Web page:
There’s a lot of discussion about Gen Z and the impact they will have on the workforce. The Wall Street Journal reports that they seek financial stability and are industrious. Inc. Magazine tells us they are culturally diverse and risk averse. Forbes says that they want to be judged on their own merit and they want to work with autonomy.
In every work environment you’ll hear talk of teams. Teams are formed deliberately and carefully to achieve the objectives and goals of an organization.
Many of us are part of multiple teams—a core team, plus at least one cross-functional team. In our work with many Fortune 100 companies, we know that the best teams all possess the same secret for success: a leader who knows how to create and lead a high-performing team.
Kim Huggins, partner at ALULA and author of "GENerate Performance! Unleashing the Power of a Multigenerational Workforce," recently presented an educational webinar, The Business Impact of a Multigenerational Workforce, at Rutgers University, as part of Rutgers Business School’s Virtual Lunch and Learn Series, which presents some of the hottest topics and trends in business today.
ALULA recently had the opportunity to participate at The POWER of Professional Women conference in Philadelphia, PA. Kim Huggins, a Partner at ALULA, spoke and moderated the panel titled “Mismanaged Millennials: Why employees under 40 are leaving and what leaders can do.”
During the panel, Kim engaged with Millennials in the workforce to find out why they change jobs and what companies can do to retain them. Research shows that 21% of Millennials changed jobs in the past year, and 60% say they are open to new job opportunities.
How to love. How to live. How to fix anything. How to lose weight. How to stop worrying. How to train your dog, bird, cat or dragon. How to manage projects. How to manage time. How to set goals. How to influence people. How to negotiate anything with anybody. How to survive the zombie apocalypse.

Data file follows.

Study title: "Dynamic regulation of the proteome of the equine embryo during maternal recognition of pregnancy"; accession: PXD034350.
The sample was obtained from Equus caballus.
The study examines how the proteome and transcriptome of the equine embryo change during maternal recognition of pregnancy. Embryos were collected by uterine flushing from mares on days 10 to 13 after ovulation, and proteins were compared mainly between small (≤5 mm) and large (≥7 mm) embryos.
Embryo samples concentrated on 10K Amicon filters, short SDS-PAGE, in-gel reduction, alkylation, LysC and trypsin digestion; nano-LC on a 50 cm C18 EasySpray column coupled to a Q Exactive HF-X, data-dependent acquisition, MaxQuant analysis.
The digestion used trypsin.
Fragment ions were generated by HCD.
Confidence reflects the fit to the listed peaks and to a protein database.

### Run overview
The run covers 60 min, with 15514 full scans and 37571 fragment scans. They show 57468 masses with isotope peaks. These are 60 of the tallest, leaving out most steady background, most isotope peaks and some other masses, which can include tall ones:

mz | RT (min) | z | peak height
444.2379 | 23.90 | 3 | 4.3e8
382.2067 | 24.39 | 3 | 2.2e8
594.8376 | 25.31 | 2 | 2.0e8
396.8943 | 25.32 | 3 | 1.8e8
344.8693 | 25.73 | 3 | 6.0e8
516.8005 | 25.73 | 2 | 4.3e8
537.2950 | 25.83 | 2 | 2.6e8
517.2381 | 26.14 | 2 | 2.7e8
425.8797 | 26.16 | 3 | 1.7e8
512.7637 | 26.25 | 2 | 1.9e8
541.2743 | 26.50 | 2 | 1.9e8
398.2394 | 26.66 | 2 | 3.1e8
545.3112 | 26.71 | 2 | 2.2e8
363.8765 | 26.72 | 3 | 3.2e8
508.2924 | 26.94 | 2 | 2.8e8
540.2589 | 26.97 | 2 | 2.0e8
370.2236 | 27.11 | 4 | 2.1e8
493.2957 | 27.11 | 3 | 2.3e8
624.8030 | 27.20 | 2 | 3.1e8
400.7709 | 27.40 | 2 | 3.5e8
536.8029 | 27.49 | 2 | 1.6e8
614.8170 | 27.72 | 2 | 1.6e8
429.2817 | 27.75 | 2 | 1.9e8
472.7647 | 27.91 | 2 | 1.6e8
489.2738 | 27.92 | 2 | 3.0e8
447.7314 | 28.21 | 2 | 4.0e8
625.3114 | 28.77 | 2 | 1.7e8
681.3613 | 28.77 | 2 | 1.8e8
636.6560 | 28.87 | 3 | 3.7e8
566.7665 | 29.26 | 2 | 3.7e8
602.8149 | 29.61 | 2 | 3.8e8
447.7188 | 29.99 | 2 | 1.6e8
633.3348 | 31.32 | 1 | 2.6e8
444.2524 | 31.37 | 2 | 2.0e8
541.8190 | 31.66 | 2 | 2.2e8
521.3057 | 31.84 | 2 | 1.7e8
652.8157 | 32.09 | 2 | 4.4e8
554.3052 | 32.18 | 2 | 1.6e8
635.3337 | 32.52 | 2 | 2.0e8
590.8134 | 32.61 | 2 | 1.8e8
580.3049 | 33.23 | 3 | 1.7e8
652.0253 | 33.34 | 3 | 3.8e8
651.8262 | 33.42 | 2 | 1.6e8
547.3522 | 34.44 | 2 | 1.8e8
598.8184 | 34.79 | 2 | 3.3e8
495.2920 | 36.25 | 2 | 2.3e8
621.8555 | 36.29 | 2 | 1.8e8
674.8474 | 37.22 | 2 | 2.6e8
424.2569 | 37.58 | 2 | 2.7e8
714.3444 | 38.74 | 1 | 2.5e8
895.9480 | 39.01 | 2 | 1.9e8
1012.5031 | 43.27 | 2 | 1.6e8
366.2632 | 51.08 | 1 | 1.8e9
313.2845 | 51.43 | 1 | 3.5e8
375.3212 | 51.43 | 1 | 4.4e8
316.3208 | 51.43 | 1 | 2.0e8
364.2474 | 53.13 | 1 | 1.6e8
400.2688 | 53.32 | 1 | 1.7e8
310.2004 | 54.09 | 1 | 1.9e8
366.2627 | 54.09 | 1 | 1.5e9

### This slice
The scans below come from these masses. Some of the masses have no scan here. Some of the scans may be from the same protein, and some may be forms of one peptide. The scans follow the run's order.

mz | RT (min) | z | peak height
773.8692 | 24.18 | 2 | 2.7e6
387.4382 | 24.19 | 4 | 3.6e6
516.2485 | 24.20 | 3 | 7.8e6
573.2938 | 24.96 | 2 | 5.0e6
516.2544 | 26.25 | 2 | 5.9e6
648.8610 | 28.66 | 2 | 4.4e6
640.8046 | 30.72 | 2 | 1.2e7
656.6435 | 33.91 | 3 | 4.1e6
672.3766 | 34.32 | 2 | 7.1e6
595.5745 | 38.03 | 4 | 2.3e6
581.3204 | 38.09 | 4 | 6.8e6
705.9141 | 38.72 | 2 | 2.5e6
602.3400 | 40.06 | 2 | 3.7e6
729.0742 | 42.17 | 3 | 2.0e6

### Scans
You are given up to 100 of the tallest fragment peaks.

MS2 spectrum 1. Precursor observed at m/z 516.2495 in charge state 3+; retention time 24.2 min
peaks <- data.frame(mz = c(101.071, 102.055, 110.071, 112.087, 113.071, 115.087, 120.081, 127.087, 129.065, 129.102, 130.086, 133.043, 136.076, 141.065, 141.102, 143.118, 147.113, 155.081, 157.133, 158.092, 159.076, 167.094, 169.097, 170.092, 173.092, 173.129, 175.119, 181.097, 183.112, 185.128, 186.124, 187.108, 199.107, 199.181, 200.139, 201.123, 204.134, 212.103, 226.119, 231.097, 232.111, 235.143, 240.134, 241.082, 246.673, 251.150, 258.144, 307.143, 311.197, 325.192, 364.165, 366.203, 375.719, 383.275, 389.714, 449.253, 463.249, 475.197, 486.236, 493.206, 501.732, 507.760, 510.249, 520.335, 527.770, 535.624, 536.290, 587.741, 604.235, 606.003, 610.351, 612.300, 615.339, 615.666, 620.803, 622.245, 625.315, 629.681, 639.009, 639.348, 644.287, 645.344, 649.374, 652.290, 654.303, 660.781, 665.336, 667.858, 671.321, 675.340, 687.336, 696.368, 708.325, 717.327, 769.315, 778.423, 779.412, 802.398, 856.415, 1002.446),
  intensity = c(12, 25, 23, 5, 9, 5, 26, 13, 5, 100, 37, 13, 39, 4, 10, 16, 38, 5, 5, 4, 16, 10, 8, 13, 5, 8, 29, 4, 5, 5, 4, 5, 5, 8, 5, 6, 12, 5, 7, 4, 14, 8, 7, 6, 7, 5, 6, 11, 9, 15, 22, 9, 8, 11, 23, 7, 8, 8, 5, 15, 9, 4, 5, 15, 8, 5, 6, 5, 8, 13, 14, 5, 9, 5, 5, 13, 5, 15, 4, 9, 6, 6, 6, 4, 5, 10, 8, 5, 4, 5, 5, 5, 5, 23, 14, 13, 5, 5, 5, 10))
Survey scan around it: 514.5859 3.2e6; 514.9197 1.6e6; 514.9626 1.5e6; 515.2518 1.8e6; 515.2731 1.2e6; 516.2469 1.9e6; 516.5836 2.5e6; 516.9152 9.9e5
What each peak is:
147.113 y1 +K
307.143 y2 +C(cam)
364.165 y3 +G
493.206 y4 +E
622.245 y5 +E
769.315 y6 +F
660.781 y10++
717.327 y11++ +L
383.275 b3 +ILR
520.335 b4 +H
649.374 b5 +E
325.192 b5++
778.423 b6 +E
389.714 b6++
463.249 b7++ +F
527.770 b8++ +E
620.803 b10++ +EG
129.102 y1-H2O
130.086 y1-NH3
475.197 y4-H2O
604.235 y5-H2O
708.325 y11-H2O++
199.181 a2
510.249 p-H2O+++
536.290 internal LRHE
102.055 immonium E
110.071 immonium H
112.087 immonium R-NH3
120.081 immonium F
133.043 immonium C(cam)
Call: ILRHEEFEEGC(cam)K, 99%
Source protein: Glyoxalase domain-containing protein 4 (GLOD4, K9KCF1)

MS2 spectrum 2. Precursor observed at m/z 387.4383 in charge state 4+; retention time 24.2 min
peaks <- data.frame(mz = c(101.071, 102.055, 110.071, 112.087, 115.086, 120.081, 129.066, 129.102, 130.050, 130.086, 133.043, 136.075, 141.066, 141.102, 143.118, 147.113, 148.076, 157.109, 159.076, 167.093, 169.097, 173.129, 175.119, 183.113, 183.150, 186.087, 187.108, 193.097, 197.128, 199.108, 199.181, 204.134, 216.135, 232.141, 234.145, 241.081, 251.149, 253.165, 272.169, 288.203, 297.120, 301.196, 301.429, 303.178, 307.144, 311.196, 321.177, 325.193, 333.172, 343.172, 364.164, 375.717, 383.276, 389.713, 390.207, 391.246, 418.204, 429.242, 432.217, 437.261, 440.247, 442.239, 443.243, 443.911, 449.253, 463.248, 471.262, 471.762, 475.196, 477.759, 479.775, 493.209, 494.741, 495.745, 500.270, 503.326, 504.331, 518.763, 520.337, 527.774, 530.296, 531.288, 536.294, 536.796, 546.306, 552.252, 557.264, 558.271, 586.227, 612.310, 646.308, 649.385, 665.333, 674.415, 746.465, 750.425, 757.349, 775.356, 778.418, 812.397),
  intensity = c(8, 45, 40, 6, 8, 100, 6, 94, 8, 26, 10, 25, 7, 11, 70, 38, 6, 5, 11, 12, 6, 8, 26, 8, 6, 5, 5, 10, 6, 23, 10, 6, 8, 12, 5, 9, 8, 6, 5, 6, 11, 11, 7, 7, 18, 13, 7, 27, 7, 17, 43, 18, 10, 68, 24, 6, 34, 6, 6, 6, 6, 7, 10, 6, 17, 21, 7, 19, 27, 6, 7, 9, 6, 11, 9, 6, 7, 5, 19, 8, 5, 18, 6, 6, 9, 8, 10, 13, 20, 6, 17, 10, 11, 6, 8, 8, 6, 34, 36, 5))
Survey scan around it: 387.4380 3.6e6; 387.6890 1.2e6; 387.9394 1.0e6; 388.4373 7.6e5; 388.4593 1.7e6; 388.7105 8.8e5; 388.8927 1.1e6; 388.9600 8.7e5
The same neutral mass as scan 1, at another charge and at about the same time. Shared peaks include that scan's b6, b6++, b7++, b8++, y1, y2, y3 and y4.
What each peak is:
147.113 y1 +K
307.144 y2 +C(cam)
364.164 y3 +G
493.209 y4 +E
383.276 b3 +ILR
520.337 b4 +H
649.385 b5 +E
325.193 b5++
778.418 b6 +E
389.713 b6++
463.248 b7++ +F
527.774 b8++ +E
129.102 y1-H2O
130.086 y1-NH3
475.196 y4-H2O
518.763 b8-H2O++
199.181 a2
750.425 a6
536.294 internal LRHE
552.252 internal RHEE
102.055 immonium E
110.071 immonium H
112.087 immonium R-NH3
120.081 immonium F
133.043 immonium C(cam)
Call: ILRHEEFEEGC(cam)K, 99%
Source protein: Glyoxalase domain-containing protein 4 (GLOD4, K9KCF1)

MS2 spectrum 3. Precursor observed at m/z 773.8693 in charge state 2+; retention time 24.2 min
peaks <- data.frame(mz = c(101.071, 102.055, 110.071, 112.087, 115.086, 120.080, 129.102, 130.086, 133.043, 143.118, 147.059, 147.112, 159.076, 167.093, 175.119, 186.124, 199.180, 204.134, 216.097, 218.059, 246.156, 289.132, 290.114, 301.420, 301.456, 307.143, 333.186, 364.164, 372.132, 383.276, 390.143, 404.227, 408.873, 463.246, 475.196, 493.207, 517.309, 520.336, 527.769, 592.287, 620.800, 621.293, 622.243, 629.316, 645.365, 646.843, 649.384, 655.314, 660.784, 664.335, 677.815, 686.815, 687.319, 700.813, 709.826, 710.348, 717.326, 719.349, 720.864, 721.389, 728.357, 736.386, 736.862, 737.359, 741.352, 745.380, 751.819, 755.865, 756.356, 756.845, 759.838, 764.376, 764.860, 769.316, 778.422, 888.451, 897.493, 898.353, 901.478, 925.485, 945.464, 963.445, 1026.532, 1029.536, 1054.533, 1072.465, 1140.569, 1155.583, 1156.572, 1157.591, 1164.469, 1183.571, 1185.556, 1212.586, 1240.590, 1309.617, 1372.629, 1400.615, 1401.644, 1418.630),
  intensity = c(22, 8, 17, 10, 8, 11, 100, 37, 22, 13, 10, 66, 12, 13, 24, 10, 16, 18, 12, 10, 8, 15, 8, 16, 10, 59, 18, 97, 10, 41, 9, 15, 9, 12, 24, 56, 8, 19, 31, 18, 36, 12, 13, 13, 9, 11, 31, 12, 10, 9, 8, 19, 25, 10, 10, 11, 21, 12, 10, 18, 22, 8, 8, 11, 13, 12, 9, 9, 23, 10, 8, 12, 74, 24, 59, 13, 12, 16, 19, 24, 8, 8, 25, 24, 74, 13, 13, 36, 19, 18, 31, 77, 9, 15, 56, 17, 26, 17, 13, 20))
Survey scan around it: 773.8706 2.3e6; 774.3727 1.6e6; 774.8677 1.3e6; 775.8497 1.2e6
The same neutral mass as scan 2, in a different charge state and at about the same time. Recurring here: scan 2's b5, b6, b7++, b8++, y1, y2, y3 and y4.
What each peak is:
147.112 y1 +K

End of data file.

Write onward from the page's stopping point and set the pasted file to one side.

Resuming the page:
We live in a "how-to” world. A quick search of “how to” in Amazon.com yields over 800,000 books and videos with the phrase in the title. The popular For Dummies series has over 2,500 titles and the Idiot’s Guide series has nearly as many. And take a look at your local newsstand and you’ll see covers littered with articles telling you the 5 things you must know, the 3 insider secrets that will guarantee success, or the 7 steps to improved performance.
A marketing exec friend of mine gave me a call the other day to catch up. After swapping stories about families and our current work, he finally asked after years of knowing me, “What exactly is change management anyway?”
The other day I was explaining the results of a change readiness assessment to an executive and shared a piece of news he found disturbing. He believed that everyone wanted the change that he was leading because when he spoke with others in the organization about it, they all told him it was a great idea.
Emperor . . . you have no clothes, I explained.
Pharmaceutical companies have been talking about patient-centricity for years.
Yet, many pharma companies find it challenging to make patient-first thinking a pervasive trait throughout their organization.
In its simplest terms, creating a patient-centric culture is about being authentic and open in communicating to patients, taking care to understand their needs, and giving them a voice in the management of their care. Patient-centricity simply requires putting the patient first or being empathetic to their story.
Are you searching for ways to get better results from your sales team? Here’s a chance to look back at some of the top articles and tips from 2018. As we shift into the new year, you’ll have a valuable perspective on how to get the most out of your sales team.
Coaching is an investment and should be a positive experience for your pharma reps, where they learn what they do well and discover where they can improve.
Below are three proven coaching actions used by effective pharma sales managers to help their teams reach business goals.